Derek Jeter is the most popular MLB jersey this year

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Major League Baseball just released a list of the most popular jerseys sold at their team stores so far this season. Not much surprising about the list. Popular teams sell a lot of jerseys, big name stars go most often. Though there is an undercurrent of younger players creeping into the list. Twelve of the top 20 are players who are 27 years old or younger, which is the most in that category in the four years MLB has been keeping track of these things. Three players – Freddie Freeman, Masahiro Tanaka and Anthony Rizzo – appear on the list for the first time.

I wish they had a list of the most popular custom-jerseys and t-shirts in which names of players who are not currently active were placed on the back. Stuff like how many Bobby Higginson shirts were sold in Detroit and how many Franklin Stubbs shirts were sold in L.A. That would tap into the hipster/ironic purchase market which, while small, is a dynamic sector of the baseball merch economy.

Here’s the list:

1. Derek Jeter, New York Yankees
2. Buster Posey, San Francisco Giants
3. Clayton Kershaw, Los Angeles Dodgers
4. David Ortiz, Boston Red Sox
5. Dustin Pedroia, Boston Red Sox
6. Yadier Molina, St. Louis Cardinals
7. Mike Trout, Los Angeles Angels of Anaheim
8. David Wright, New York Mets
9. Yasiel Puig, Los Angeles Dodgers
10. Miguel Cabrera, Detroit Tigers
11. Andrew McCutchen, Pittsburgh Pirates
12. Freddie Freeman, Atlanta Braves
13. Robinson Cano, Seattle Mariners
14. Masahiro Tanaka, New York Yankees
15. Anthony Rizzo, Chicago Cubs
16. Manny Machado, Baltimore Orioles
17. Bryce Harper, Washington Nationals
18. Hyun-Jin Ryu, Los Angeles Dodgers
19. Tim Lincecum, San Francisco Giants
20. Yu Darvish, Texas Rangers

Angel Hernandez ejects Asdrubal Cabrera from a spring training game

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You don’t see many ejections in spring training games. The stakes are virtually non-existent, so it’s not like a player is likely to blow up at a bad call or something. That’s especially true now, as we enter spring training’s final week. Everyone wants to get through it uninjured and without fuss. And it’s getting hot in Florida in Arizona too. No one’s got time for that.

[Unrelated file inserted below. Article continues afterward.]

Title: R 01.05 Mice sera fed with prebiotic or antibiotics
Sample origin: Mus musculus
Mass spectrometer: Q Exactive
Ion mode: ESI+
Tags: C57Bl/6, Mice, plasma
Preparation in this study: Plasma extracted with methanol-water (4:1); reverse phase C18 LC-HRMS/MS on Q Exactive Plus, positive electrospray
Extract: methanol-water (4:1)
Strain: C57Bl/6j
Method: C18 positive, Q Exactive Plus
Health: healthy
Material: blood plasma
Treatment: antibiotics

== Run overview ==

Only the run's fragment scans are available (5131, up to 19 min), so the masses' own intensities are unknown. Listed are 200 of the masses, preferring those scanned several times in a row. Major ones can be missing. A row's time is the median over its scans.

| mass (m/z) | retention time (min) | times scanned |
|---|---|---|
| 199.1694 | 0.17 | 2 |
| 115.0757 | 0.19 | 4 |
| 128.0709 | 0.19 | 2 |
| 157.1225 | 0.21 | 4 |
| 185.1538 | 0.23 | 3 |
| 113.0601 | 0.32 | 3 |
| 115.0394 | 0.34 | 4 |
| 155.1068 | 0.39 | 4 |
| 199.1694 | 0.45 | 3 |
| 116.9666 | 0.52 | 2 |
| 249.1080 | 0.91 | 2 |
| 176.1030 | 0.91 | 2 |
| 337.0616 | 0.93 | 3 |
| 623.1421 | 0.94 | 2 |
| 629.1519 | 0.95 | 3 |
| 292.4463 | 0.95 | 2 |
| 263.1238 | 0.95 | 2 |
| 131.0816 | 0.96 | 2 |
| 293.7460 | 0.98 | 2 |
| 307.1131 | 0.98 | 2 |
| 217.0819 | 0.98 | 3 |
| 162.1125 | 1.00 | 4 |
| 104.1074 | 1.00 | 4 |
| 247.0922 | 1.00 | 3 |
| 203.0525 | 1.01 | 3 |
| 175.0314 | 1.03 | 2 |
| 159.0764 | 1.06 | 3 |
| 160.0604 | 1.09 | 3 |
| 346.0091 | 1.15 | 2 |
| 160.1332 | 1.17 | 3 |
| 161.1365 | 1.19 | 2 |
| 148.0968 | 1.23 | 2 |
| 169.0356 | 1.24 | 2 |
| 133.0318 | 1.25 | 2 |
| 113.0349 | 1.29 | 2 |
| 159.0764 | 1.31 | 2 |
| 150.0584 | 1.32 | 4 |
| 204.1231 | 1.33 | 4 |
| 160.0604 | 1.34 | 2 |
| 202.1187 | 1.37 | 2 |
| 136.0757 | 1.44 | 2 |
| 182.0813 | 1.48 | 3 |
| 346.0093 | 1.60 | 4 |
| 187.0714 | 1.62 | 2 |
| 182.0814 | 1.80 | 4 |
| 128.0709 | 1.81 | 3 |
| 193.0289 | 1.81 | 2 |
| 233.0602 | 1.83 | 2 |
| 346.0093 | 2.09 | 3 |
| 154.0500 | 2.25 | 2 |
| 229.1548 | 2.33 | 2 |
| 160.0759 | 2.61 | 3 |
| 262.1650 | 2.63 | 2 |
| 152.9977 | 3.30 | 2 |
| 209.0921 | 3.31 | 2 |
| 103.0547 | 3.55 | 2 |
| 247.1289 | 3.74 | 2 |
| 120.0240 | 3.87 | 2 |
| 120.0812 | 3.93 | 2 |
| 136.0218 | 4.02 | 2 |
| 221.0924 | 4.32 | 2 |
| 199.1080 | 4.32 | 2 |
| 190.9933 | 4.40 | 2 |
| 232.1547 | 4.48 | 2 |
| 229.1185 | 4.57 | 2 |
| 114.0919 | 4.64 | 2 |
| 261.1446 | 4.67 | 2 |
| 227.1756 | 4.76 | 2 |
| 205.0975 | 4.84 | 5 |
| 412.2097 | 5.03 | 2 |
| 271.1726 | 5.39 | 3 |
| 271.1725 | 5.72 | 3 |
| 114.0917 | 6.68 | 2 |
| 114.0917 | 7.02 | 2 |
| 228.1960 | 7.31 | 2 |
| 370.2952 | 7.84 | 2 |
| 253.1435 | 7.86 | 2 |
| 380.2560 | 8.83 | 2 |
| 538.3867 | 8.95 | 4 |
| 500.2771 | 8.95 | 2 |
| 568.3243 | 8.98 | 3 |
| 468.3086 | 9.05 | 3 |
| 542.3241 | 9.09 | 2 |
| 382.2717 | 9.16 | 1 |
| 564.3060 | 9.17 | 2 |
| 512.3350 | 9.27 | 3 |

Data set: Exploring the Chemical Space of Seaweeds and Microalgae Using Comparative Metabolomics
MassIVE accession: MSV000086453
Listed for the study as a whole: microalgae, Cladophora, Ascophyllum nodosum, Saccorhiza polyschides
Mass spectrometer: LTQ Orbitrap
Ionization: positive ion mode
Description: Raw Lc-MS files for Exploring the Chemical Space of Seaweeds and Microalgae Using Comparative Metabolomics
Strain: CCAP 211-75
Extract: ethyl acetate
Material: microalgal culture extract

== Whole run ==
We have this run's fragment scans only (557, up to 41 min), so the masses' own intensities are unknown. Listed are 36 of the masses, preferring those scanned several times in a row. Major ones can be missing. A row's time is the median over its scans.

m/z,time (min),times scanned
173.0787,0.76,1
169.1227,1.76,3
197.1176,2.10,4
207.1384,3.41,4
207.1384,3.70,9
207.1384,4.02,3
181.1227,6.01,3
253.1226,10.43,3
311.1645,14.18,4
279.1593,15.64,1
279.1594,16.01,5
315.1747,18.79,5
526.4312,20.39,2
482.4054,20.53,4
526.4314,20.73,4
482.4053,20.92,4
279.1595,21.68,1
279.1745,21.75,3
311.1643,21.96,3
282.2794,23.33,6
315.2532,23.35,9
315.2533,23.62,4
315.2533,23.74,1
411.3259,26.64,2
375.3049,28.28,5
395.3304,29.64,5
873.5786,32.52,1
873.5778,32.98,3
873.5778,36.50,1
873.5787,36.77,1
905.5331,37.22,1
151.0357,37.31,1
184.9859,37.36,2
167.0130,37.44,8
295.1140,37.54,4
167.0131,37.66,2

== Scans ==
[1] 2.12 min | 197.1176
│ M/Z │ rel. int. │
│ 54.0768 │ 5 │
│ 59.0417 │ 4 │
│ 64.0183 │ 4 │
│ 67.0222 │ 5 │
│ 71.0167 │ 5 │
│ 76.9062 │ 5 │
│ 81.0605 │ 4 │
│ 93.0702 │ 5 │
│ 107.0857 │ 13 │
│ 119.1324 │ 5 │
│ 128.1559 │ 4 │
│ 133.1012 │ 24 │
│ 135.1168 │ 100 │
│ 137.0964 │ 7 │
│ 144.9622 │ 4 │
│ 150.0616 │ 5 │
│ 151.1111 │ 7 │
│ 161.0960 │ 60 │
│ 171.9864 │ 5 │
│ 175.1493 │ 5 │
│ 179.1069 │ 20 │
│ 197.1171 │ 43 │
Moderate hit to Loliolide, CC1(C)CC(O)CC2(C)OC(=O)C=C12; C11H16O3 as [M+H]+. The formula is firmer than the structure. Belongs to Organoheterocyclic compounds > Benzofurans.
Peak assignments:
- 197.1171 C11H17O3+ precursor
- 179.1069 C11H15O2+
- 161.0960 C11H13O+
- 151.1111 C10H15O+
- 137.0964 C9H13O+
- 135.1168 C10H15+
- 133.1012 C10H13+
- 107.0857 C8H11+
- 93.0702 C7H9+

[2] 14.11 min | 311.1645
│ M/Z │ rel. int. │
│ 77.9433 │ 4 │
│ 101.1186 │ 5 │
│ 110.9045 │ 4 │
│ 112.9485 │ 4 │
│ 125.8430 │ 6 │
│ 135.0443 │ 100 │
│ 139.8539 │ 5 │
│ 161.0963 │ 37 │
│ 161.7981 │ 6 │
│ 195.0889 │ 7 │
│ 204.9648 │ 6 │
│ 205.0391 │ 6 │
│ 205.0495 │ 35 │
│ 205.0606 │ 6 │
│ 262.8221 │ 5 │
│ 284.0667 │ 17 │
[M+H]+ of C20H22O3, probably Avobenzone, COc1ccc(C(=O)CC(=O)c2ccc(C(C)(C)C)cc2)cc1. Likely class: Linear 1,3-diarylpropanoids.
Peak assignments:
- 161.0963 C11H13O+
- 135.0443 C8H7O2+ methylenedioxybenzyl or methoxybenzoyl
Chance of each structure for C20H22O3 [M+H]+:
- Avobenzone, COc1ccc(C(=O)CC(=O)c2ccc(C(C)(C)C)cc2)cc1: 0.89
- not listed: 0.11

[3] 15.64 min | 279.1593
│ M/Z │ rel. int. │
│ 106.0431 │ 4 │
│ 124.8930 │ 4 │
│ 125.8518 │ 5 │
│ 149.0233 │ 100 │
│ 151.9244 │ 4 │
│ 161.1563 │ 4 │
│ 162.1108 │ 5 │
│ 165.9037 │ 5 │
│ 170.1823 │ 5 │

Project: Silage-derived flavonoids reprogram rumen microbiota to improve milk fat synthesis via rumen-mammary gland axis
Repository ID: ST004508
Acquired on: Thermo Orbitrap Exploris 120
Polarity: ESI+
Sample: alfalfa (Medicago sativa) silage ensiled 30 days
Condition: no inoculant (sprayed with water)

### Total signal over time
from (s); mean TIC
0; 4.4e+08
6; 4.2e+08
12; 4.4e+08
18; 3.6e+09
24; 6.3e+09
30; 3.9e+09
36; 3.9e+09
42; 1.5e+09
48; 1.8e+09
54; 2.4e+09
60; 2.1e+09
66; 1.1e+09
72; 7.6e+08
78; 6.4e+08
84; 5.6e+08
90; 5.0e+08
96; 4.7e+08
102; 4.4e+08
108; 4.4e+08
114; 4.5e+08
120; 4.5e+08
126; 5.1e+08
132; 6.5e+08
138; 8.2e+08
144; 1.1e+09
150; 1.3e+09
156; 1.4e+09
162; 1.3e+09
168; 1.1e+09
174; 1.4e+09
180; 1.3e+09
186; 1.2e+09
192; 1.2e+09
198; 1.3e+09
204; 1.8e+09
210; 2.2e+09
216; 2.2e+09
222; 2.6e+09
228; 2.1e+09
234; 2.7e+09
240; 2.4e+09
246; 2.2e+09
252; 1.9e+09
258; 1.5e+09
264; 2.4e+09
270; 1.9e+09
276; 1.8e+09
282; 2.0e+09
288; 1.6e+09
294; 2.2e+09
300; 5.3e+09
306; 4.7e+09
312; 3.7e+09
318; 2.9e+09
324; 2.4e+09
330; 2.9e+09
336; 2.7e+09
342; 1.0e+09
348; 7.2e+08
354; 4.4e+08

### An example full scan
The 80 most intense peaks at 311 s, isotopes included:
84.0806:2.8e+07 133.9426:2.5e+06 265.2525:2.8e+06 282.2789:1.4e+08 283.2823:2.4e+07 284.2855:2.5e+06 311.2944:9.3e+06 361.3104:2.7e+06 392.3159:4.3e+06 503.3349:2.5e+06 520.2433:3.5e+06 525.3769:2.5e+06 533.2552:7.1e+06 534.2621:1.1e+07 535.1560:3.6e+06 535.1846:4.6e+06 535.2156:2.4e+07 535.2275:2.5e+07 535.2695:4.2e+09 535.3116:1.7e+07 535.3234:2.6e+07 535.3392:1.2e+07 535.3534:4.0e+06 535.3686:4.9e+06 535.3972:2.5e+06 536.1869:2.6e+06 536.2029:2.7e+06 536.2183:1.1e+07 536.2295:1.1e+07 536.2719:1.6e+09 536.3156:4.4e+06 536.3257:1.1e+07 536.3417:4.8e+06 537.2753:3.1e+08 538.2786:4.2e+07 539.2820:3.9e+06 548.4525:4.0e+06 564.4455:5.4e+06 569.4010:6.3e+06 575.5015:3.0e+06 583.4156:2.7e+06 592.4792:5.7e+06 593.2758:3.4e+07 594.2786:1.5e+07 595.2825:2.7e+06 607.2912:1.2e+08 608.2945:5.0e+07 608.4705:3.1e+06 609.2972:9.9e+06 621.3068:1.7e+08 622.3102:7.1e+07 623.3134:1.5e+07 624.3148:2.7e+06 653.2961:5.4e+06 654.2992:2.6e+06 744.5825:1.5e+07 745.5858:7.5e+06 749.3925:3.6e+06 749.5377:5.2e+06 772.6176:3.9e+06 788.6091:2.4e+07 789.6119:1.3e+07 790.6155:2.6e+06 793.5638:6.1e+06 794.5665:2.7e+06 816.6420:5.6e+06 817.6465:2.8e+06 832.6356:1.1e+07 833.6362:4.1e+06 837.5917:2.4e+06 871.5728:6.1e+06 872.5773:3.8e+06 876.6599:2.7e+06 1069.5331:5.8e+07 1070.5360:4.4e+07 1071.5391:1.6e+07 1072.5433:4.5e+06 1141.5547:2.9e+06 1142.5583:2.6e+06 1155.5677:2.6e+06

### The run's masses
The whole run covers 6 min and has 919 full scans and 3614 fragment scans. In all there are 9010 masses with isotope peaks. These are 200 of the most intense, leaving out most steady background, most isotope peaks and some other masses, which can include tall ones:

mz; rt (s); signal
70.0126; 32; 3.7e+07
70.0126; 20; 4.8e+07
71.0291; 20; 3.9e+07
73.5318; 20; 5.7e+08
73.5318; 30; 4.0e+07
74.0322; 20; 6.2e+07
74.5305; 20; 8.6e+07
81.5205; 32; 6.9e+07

Yesterday Asdrubal Cabrera and Angel Hernandez did, though. Cabrera was batting in a road game against the Nats. He asked for time to step out of the box. Hernandez didn’t give it to him. This annoyed Cabrera who, after hitting a single, jawed at Hernandez as he ran out of the box and then pointed at him once he reached first base. Hernandez ran him.

Cabrera didn’t quickly leave the field. He took a slow, slow walk to the outfield and left via the gate in right, which is where visiting players tend to enter and leave spring parks. Watch:

 

Here’s what Cabrera told reporters after the game:

“‘C’mon, man, you’re better than that,’ ” Cabrera said, recalling what he yelled at Hernandez. “And he threw me out.”

Eh. I have no love for Angel Hernandez, but “you’re better than that” is a weak sauce insult. For one thing, maybe the person isn’t better than that? For another, it’s functionally equivalent to “you know better,” which is a thing a parent says to a kid. It’s fine when your dad says it, but Cabrera isn’t Hernandez’s dad and thus saying so carries with it an implicit belittling intent. It’s an ad hominem, which violates the usual ump-player understanding in which you can say a call was b.s. but don’t say the ump is a jerk personally.

More generally, it’s just cowardly. It’s designed not to deal with the substance of the beef. “You are a fine person all of the time, kind sir, but in this instance you are not up to par.” Well, why? Say so or shut up and quit being passive-aggressive.

Again: Hernandez is generally horrible. He’s not better than that, actually. But Cabrera deserved to get run, if for no other reason, than his insult was lame.

Report: Jung-Ho Kang not granted a visa to enter the United States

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This could be a problem for the Pirates.

Ballwriter Sung Min Kim tweets that, according to a Korean report, which you can read here if you know Korean, Pirates infielder Jung-Ho Kang has been denied a visa to enter the United States. The report just broke this morning and has yet to hit the English language press.

He adds that the report suggests that Kang, who was just convicted of a third DUI in Korea, may have a DUI conviction in a third country, though that part is unconfirmed. It’s also unclear whether that, or the mere fact of his conviction in Korea, has held up his visa.

Either way, Kang has yet to see a day of camp and will almost certainly not be ready to start the season for the Pirates, even if he gets his visa today. It sounds, however, like this could be a more drawn out process. We’ll stay tuned.